Widely admired and celebrated abroad, Liberian President Ellen Johnson-Sirleaf has an international profile that is the envy of many a public figure. Awarding her the Nobel Peace Prize has only cemented her celebrity status on the political circuit. Yet unlike her fellow co-winners Leymah Gbowee (also of Liberia) and Tawakkul Karman (Yemen), "Ma Ellen" has a past linking her to a violent rebel movement, and since 2006 she has led an administration plagued by corruption. Even though she has been received with adulation overseas since she was first elected, she has always gotten a much tougher reception at home. These contrasts will be brought into sharp relief on Tuesday as Liberians return to the polls for national elections and Sirleaf fights for her political life.
In Liberia, people on the street used to call Sirleaf a "warlord," citing her association with Charles Taylor, the former president of Liberia who is now on trial at The Hague for war crimes in Sierra Leone. This was because Sirleaf was once the International Coordinator for the rebel group National Patriotic Front of Liberia (NPFL), raising money to oust former strongman Samuel Doe from power. During the civil war, NPFL fighters perpetrated horrific atrocities and staged violent spectacles, the aftershocks of which are still felt today.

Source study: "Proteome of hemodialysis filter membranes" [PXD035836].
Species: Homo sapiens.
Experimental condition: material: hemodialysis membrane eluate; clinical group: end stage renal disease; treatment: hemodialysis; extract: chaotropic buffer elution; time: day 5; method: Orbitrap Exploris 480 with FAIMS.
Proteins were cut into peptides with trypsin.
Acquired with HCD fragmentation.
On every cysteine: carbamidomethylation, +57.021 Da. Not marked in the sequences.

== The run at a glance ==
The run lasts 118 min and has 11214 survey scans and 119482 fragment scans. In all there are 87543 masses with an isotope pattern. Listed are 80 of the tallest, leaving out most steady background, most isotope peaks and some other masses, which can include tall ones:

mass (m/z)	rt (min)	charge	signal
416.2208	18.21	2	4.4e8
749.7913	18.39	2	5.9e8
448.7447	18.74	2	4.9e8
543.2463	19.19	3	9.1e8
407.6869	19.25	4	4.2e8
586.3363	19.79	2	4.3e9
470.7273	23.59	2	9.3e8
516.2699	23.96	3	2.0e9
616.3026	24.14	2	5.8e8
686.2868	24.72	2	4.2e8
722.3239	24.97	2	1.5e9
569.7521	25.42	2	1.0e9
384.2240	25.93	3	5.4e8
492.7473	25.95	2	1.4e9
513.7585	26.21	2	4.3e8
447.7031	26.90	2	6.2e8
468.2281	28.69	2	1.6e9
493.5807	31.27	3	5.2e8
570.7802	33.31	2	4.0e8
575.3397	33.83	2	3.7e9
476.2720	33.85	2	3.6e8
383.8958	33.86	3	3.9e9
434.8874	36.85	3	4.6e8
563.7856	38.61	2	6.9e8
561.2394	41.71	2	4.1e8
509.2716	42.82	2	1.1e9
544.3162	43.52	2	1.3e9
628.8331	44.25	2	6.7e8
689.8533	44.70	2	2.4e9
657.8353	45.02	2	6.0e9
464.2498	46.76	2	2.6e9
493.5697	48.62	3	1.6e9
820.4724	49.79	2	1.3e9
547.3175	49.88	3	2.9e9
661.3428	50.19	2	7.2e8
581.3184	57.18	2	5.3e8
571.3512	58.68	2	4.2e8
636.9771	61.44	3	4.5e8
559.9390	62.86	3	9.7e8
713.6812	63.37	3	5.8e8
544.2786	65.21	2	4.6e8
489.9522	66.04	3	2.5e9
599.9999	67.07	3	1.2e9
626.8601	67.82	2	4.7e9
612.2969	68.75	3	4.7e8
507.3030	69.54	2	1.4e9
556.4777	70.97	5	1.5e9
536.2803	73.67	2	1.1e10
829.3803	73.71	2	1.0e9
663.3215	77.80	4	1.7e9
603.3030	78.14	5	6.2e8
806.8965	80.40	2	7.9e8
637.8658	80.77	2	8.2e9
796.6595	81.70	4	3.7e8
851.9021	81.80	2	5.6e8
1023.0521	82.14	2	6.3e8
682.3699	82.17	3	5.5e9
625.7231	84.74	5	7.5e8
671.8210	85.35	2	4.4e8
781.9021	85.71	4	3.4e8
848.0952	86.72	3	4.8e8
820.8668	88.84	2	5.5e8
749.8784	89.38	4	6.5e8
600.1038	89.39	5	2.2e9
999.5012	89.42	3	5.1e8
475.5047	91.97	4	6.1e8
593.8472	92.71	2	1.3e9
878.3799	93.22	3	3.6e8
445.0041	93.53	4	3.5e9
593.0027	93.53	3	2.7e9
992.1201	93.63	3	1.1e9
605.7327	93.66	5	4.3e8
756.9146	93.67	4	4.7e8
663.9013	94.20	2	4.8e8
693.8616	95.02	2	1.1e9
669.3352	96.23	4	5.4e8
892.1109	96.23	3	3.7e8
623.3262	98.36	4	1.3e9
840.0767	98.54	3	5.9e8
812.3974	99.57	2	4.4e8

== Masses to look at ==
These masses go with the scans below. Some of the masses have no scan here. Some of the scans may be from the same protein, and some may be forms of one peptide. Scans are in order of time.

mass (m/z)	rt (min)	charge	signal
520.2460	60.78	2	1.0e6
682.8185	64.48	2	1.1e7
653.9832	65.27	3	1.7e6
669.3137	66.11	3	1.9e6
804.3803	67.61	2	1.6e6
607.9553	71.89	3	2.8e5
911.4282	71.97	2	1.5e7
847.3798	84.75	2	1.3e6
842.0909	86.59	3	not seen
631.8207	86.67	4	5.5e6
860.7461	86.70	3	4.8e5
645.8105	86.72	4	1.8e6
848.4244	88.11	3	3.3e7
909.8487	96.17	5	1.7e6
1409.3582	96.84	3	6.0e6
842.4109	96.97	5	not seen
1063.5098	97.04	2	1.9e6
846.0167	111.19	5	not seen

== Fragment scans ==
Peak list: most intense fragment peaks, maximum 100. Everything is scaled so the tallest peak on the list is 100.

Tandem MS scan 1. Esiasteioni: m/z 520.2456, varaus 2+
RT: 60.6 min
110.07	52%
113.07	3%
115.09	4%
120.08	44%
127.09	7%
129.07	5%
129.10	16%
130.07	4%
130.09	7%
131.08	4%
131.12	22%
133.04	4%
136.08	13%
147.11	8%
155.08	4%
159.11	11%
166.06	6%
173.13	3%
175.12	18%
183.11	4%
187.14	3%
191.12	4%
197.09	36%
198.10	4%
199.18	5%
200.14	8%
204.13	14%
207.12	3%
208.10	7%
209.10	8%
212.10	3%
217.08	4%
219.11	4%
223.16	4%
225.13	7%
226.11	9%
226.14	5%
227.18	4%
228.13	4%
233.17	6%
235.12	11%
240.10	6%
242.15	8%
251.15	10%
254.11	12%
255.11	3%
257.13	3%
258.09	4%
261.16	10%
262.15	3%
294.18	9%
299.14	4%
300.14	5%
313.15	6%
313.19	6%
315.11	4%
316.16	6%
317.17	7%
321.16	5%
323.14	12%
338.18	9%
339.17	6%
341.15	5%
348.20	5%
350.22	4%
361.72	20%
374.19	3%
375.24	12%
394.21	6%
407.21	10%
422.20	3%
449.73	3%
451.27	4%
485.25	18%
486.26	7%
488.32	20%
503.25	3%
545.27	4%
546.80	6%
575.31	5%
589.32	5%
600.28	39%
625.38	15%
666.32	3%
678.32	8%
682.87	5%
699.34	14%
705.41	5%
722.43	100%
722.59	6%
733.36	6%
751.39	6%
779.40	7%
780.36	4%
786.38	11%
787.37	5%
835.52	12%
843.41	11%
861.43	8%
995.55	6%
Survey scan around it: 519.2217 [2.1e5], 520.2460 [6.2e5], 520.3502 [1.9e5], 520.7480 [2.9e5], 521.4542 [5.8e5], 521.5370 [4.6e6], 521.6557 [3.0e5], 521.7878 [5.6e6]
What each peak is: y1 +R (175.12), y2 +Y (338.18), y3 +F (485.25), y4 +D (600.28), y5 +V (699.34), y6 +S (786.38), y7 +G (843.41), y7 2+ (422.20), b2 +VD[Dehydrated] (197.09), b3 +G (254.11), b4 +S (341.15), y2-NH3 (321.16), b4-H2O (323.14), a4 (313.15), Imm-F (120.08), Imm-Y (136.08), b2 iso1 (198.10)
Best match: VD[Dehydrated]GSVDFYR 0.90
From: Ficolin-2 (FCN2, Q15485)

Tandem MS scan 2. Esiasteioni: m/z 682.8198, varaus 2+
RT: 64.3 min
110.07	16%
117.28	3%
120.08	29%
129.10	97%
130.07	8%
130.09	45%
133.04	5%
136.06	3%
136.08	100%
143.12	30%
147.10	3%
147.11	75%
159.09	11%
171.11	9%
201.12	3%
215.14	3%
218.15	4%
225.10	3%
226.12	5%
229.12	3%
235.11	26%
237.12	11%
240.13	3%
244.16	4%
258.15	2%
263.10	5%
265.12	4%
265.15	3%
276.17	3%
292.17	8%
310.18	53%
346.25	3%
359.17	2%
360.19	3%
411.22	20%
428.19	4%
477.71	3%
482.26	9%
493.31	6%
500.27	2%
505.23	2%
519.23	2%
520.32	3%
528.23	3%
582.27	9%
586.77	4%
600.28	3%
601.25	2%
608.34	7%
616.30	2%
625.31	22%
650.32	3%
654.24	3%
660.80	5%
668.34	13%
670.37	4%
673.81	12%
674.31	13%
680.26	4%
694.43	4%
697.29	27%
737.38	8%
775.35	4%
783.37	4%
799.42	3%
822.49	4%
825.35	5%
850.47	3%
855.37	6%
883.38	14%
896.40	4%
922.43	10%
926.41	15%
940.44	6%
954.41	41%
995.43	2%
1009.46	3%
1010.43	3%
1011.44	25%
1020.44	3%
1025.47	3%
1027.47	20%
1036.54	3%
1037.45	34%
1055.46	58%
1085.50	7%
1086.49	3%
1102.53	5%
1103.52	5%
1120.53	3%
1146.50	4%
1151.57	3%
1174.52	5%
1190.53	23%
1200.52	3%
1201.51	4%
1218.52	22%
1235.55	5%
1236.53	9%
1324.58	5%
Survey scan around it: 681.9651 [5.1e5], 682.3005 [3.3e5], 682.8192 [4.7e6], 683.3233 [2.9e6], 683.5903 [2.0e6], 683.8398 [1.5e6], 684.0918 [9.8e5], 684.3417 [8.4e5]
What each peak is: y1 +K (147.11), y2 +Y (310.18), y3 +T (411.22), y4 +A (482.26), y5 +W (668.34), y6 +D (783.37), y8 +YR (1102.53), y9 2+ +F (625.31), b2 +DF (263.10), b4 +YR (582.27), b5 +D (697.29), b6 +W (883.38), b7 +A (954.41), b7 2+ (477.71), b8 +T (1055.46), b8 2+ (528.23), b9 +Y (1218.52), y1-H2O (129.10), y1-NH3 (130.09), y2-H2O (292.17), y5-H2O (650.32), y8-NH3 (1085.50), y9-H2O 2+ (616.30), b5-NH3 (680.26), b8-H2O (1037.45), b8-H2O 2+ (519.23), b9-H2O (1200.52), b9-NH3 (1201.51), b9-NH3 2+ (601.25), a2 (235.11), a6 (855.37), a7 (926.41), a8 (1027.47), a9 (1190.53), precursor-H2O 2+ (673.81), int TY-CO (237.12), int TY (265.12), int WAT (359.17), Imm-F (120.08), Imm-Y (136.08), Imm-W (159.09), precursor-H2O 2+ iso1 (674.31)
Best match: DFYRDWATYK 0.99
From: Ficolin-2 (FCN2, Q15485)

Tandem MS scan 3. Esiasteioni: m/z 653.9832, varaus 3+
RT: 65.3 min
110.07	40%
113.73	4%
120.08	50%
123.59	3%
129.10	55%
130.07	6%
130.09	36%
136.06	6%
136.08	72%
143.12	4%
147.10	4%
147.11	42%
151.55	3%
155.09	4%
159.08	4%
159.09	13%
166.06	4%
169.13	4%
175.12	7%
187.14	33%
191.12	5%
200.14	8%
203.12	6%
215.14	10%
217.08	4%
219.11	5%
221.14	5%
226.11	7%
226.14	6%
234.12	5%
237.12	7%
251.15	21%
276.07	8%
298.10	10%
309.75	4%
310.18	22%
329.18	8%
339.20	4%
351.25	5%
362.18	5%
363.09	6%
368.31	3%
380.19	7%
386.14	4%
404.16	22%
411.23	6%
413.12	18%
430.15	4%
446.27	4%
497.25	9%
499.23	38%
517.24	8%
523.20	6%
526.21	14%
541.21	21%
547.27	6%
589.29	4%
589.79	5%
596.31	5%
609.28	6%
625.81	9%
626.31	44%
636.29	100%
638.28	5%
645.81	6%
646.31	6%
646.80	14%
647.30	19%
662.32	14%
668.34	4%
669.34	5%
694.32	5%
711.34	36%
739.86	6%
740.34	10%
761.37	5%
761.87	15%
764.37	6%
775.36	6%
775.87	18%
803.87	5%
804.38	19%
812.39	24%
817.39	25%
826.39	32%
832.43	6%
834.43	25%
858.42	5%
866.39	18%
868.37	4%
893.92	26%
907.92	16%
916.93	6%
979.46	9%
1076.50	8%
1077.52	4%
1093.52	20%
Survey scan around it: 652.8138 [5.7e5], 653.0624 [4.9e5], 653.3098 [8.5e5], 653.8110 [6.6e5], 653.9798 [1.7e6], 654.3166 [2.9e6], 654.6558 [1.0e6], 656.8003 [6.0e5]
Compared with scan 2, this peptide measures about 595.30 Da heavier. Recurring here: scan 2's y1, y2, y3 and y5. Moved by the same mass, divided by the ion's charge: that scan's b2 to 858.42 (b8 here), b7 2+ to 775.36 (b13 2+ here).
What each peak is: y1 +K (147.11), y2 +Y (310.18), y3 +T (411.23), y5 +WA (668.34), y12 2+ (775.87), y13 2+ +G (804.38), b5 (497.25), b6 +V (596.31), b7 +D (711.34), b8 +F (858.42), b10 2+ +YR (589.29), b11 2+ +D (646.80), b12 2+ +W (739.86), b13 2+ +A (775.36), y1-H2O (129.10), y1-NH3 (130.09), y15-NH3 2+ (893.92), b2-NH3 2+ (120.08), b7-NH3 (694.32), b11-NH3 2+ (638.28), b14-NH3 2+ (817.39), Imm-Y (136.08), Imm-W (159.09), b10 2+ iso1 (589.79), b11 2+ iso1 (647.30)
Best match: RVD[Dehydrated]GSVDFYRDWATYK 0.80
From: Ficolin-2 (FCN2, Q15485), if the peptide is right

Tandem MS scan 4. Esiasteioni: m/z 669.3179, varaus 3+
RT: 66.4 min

For her part, Sirleaf has admitted in her memoirs and in testimony to Liberia's Truth and Reconciliation Commission that she supported Taylor through the 1980s but claimed not to have known his true intentions. She said that she had been "fooled" by him and had publicly asked the NPFL to end the civil war. And while she did eventually break her ties with Taylor, most Liberians still believe that she played a more active role in the NPFL than she has so far admitted to.
This is important because the Nobel Committee's citation specifically mentioned "non-violent struggle" and "peace-building work." Even though this commendation was referring to her support of women's rights during her tenure as president, her past links to Charles Taylor and the violence perpetrated by the NPFL should not be glossed over in the post-Nobel period.
Sirleaf's administration has also been consumed by one corruption scandal after another during her six years in office. Twenty-one members of her government have had to resign for corrupt behavior, and still others have been accused but kept their jobs. Problems with corruption are not in themselves surprising, as corruption runs deep in Liberia's political system. It permeates the police force, the courts, the business community and even the education system.